Shame (Rushdie novel)

From Wikipedia, the free encyclopedia
Jump to: navigation, search
Shame
ShameNovel.JPG
First edition
Author Salman Rushdie
Country United Kingdom
Language English
Genre Magic realism
Publisher Jonathan Cape
Publication date
08 September 1983
Media type Print (Hardcover, Paperback)
Pages 317 (1983 edition)
ISBN 978-0-224-02952-0
OCLC 9646560
823 19
LC Class PR6068.U757 S5 1983

Shame is Salman Rushdie's third novel, published in 1983. Like most of Rushdie's work, this book was written in the style of magic realism. It portrays the lives of Zulfikar Ali Bhutto (Iskander Harappa) and General Muhammad Zia-ul-Haq (General Raza Hyder) and their relationship. The central theme of the novel is that violence is born out of shame. The concepts of 'shame' and 'shamelessness' are explored through all of the characters, with main focus on Sufiya Zinobia and Omar Khayyám.

Shame discusses heritage, authenticity, truth, and, of course, shame and shamelessness, as well as the impact of all these themes on an individual, the protagonist Omar Khayyám.

Rushdie wrote Shame after his second novel Midnight's Children.

Characters[edit]

Shakil family[edit]

  • Omar Khayyám Shakil - The main character of the story that is raised by Chunni, Munnee, and Bunny.
  • Chunni, Munnee, and Bunny Shakil - Mothers of Omar Khayyám and pretend to be pregnant simultaneously.
  • Babar Shakil - The second son of Chunni, Munnee, and Bunny Shakil.

Hyder family members[edit]

  • Raza Hyder - A military man who marries Bilquis as a Captain and is eventually promoted to General. He is also the murderer of Babar Shakil.
  • Bilquìs Hyder - Wife of Raza Hyder and mother of Sufiya Zinobia Hyder.
  • Sufiya Zinobia Hyder - Daughter of Raza and Bilquìs Hyder. Born with developmental issues. Embodies shame.
  • Naveed Hyder - Younger sister of Sufiya Zinobia Hyder who is promised to Haroun Harappa but marries Captain Talvar Ulhaq.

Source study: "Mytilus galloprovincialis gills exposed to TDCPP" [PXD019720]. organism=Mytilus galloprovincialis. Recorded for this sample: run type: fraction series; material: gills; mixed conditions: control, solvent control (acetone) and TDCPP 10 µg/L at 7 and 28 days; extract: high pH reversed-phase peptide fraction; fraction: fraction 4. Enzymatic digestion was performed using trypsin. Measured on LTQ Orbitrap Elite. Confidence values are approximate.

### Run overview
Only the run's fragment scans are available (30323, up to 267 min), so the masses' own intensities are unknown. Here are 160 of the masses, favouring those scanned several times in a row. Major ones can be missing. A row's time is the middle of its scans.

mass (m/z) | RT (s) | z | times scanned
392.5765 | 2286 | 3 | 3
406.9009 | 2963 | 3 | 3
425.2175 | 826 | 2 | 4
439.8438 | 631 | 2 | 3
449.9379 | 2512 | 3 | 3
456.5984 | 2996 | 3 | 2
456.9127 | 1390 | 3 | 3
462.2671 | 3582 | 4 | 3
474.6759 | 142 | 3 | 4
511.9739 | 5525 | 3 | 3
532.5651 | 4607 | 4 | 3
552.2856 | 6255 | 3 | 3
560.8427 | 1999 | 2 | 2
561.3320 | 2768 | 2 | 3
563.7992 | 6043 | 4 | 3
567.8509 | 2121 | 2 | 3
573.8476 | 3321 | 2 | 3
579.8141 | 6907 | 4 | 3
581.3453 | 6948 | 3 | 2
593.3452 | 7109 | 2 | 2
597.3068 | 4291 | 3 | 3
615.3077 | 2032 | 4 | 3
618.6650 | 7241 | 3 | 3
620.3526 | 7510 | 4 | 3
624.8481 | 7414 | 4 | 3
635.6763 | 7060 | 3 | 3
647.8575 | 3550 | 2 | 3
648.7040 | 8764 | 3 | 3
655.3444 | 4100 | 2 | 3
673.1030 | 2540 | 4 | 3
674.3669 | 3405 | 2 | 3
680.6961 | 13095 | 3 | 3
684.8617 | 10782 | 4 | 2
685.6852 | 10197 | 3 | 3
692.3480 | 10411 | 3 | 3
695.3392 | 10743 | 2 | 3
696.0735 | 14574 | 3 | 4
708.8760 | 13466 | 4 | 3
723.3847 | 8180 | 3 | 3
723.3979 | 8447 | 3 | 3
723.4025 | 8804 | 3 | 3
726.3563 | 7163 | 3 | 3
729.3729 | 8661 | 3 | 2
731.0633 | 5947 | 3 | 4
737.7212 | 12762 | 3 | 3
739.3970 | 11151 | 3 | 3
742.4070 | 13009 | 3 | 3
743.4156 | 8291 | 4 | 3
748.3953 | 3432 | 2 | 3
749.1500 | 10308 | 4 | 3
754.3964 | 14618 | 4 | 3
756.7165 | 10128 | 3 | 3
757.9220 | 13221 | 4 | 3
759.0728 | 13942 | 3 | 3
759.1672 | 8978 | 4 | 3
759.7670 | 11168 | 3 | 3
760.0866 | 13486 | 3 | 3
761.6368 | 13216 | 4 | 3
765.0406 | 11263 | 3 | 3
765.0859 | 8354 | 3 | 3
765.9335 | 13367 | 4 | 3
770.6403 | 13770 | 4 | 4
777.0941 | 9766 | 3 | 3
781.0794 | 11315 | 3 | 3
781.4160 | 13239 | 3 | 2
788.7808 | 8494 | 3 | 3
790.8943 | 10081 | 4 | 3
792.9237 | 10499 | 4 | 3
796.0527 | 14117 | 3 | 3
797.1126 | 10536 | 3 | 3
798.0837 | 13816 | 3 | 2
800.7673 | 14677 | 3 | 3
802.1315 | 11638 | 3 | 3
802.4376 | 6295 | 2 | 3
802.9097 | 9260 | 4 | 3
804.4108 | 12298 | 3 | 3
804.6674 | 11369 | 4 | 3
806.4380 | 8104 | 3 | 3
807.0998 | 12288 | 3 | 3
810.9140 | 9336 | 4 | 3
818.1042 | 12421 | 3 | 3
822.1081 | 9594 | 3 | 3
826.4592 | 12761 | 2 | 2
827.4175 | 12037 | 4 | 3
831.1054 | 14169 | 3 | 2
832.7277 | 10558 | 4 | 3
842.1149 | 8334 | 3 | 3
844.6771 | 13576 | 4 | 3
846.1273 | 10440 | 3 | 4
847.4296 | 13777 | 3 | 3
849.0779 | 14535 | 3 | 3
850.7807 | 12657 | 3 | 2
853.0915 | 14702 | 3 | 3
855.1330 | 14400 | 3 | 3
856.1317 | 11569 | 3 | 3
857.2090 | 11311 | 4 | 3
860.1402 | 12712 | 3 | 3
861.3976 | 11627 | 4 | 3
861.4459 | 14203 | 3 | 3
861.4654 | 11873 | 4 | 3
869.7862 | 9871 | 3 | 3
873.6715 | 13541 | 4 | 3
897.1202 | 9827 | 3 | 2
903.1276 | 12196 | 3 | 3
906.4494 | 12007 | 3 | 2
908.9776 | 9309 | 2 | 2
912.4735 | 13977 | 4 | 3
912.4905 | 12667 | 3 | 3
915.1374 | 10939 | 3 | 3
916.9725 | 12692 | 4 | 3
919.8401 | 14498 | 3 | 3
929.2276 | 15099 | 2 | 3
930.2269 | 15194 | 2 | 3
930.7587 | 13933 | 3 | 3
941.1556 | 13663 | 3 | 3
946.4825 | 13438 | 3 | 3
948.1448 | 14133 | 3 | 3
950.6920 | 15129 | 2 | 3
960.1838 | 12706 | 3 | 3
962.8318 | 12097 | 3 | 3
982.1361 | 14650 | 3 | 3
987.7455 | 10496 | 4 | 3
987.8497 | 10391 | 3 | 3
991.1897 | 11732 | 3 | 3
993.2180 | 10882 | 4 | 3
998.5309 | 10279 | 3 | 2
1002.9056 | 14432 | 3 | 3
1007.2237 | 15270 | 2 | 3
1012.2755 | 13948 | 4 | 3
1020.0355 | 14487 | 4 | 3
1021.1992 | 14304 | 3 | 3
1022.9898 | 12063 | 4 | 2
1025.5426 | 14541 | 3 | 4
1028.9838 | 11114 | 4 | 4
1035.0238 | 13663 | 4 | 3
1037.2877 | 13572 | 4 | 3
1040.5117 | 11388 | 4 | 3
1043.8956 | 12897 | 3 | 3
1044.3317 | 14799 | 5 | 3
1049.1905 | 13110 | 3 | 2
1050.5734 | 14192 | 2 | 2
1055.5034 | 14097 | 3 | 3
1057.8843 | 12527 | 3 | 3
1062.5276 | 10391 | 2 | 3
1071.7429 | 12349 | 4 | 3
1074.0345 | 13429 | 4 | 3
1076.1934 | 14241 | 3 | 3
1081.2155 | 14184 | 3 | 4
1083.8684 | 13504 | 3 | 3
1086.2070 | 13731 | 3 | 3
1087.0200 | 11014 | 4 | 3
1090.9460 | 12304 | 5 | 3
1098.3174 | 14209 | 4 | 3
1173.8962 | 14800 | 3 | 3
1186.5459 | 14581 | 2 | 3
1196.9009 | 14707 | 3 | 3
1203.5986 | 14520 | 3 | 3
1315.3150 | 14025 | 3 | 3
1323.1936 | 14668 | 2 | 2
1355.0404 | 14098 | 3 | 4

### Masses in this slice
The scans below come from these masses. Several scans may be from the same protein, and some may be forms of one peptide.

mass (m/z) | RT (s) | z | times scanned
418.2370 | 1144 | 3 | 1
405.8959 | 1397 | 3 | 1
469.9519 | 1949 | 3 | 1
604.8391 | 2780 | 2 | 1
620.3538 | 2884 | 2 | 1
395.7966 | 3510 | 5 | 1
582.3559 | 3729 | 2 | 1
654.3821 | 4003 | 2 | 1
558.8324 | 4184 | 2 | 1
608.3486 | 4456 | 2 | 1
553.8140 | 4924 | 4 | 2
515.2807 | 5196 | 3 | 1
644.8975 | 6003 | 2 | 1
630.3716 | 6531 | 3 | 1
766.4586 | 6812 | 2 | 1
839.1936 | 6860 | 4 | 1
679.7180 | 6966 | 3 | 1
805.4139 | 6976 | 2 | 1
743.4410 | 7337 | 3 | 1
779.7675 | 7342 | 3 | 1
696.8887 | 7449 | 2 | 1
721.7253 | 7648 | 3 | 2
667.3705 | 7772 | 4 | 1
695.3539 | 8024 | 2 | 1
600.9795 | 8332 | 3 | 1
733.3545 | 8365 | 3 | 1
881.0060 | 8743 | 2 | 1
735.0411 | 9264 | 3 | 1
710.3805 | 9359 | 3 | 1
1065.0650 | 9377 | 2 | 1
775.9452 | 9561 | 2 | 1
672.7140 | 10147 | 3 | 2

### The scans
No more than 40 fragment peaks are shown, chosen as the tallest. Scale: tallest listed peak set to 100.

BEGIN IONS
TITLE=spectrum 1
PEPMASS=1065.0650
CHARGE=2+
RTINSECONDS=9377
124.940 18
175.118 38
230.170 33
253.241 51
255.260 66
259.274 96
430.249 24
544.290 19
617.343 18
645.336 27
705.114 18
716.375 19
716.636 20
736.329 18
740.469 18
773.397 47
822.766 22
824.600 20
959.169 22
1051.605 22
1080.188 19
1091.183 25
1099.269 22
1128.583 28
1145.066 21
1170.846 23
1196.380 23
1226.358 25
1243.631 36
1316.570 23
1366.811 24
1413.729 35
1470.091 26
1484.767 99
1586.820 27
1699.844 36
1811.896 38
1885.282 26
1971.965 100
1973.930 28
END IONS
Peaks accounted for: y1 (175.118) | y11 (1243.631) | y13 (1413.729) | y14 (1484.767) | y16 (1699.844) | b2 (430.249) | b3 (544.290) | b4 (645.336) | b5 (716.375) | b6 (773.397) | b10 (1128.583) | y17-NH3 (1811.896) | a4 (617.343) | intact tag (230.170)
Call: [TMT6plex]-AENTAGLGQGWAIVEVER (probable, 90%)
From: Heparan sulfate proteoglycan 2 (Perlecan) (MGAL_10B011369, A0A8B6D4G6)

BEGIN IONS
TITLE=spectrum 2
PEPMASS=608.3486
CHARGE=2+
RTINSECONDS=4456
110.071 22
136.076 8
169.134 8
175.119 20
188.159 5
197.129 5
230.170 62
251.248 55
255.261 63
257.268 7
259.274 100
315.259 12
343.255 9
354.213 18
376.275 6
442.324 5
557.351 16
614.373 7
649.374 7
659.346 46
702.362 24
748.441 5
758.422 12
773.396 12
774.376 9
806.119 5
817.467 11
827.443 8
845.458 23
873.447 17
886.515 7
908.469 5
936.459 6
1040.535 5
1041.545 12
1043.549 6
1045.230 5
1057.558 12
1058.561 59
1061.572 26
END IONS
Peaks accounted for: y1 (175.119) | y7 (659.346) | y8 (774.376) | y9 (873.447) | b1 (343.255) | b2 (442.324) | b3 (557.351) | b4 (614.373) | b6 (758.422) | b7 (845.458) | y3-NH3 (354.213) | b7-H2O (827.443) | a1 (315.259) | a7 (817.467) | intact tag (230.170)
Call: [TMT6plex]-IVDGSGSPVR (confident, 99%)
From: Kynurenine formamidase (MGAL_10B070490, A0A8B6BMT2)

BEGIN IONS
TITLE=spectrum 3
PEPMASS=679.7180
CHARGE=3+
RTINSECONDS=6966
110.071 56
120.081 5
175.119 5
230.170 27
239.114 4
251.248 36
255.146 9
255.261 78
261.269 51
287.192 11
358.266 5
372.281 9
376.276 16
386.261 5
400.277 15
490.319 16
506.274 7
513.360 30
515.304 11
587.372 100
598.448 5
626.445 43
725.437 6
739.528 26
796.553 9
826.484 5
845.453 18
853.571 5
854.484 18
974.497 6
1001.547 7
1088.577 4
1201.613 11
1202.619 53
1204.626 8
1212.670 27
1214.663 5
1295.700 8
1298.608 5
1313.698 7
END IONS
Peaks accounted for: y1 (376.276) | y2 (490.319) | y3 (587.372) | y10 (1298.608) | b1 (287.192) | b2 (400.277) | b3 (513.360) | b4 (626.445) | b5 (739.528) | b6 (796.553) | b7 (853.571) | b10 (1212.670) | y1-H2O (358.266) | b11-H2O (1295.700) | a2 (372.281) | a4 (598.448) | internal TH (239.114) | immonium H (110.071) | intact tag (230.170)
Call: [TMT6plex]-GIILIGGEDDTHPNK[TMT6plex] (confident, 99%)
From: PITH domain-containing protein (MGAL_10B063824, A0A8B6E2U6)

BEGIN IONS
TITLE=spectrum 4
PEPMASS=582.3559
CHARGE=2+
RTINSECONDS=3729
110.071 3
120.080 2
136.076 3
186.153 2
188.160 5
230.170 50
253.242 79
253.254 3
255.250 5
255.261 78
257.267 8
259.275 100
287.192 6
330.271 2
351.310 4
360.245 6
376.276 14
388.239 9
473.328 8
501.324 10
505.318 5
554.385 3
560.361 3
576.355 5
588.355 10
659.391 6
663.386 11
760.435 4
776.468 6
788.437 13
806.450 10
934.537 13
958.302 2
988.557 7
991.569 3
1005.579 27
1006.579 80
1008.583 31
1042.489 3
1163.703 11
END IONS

Harappa family members[edit]

  • Iskander Harappa - Politician and "playboy" who is married to Rani Harappa.
  • Rani Harappa - Cousin of Raza Hyder and wife of Iskander Harappa.
  • Arjumand Harappa - Daughter of Iskander and Rani.
  • Haroun Harappa - The eldest son of Little Mir Hirappa, who is promised to wed Naveed Hyder.

Additional characters[edit]

  • Atiyah "Pinkie" Aurangzeb - Widowed by President Marshall A. and has an affair with Iskander Harappa.
  • Captain Talvar Ulhaq - Police captain and polo player that marries Naveed Hyder.
  • Eduardo Rodriguez - A Dominican teacher that becomes the private tutor of Omar Khayyám Shakil. He also fathers a child with Farah, Omar's childhood crush.
  • Farah Zoroaster - Daughter of a customs officer. Has a child with Eduardo Rodriguez and is Omar Khayyám Shakil's childhood crush.
  • Maulana Dawood - Old religious and political confidant of Raza Hyder.

Plot[edit]

This story takes place in a town called "Q" which is actually a fictitious version of Quetta, Pakistan. In Q, the 3 sisters (Chunni, Munnee, and Bunny Shakil) simultaneously pretend to give birth to Omar Khayyám Shakil. Therefore, it is impossible to know who Omar's true mother is. In addition, they are unsure of who Omar's father is as the three sisters got pregnant at a house party. While growing up, Omar becomes mischievous and learns hypnosis. As a birthday present, Omar Khayyám Shakil's "mothers" allow him to leave Q. He enrolls in a school and is convinced by his tutor (Eduardo Rodriguez) to become a doctor. Over time, he comes in contact with both Iskander Harappa and General Raza Hyder.

Awards[edit]

  • Winner of the French Prix du Meilleur Livre Étranger (Best Foreign Book Prize).[1]
  • Shortlisted for the 1983 Booker Prize.
  • The Persian translation received an award from an official jury appointed by a ministry of the Iranian Islamic government.[2]

See also[edit]

Bibliography[edit]

Rushdie, Salman. Shame. Vintage: London, 1995.

References[edit]

  1. ^ PORTRAIT SALMAN RUSHDIE - Actualité Celebre - EVENE
  2. ^ Daniel Pipes: The Rushdie Affair: The Novel, the Ayatollah, and the West (1990), p.49

Further reading[edit]

  • Bentley, Nick. "Salman Rushdie, Shame". In Contemporary British Fiction, 52-61. (Edinburgh: Edinburgh University Press, 2008), 66-75. ISBN 978-0-7486-2420-1.

External links[edit]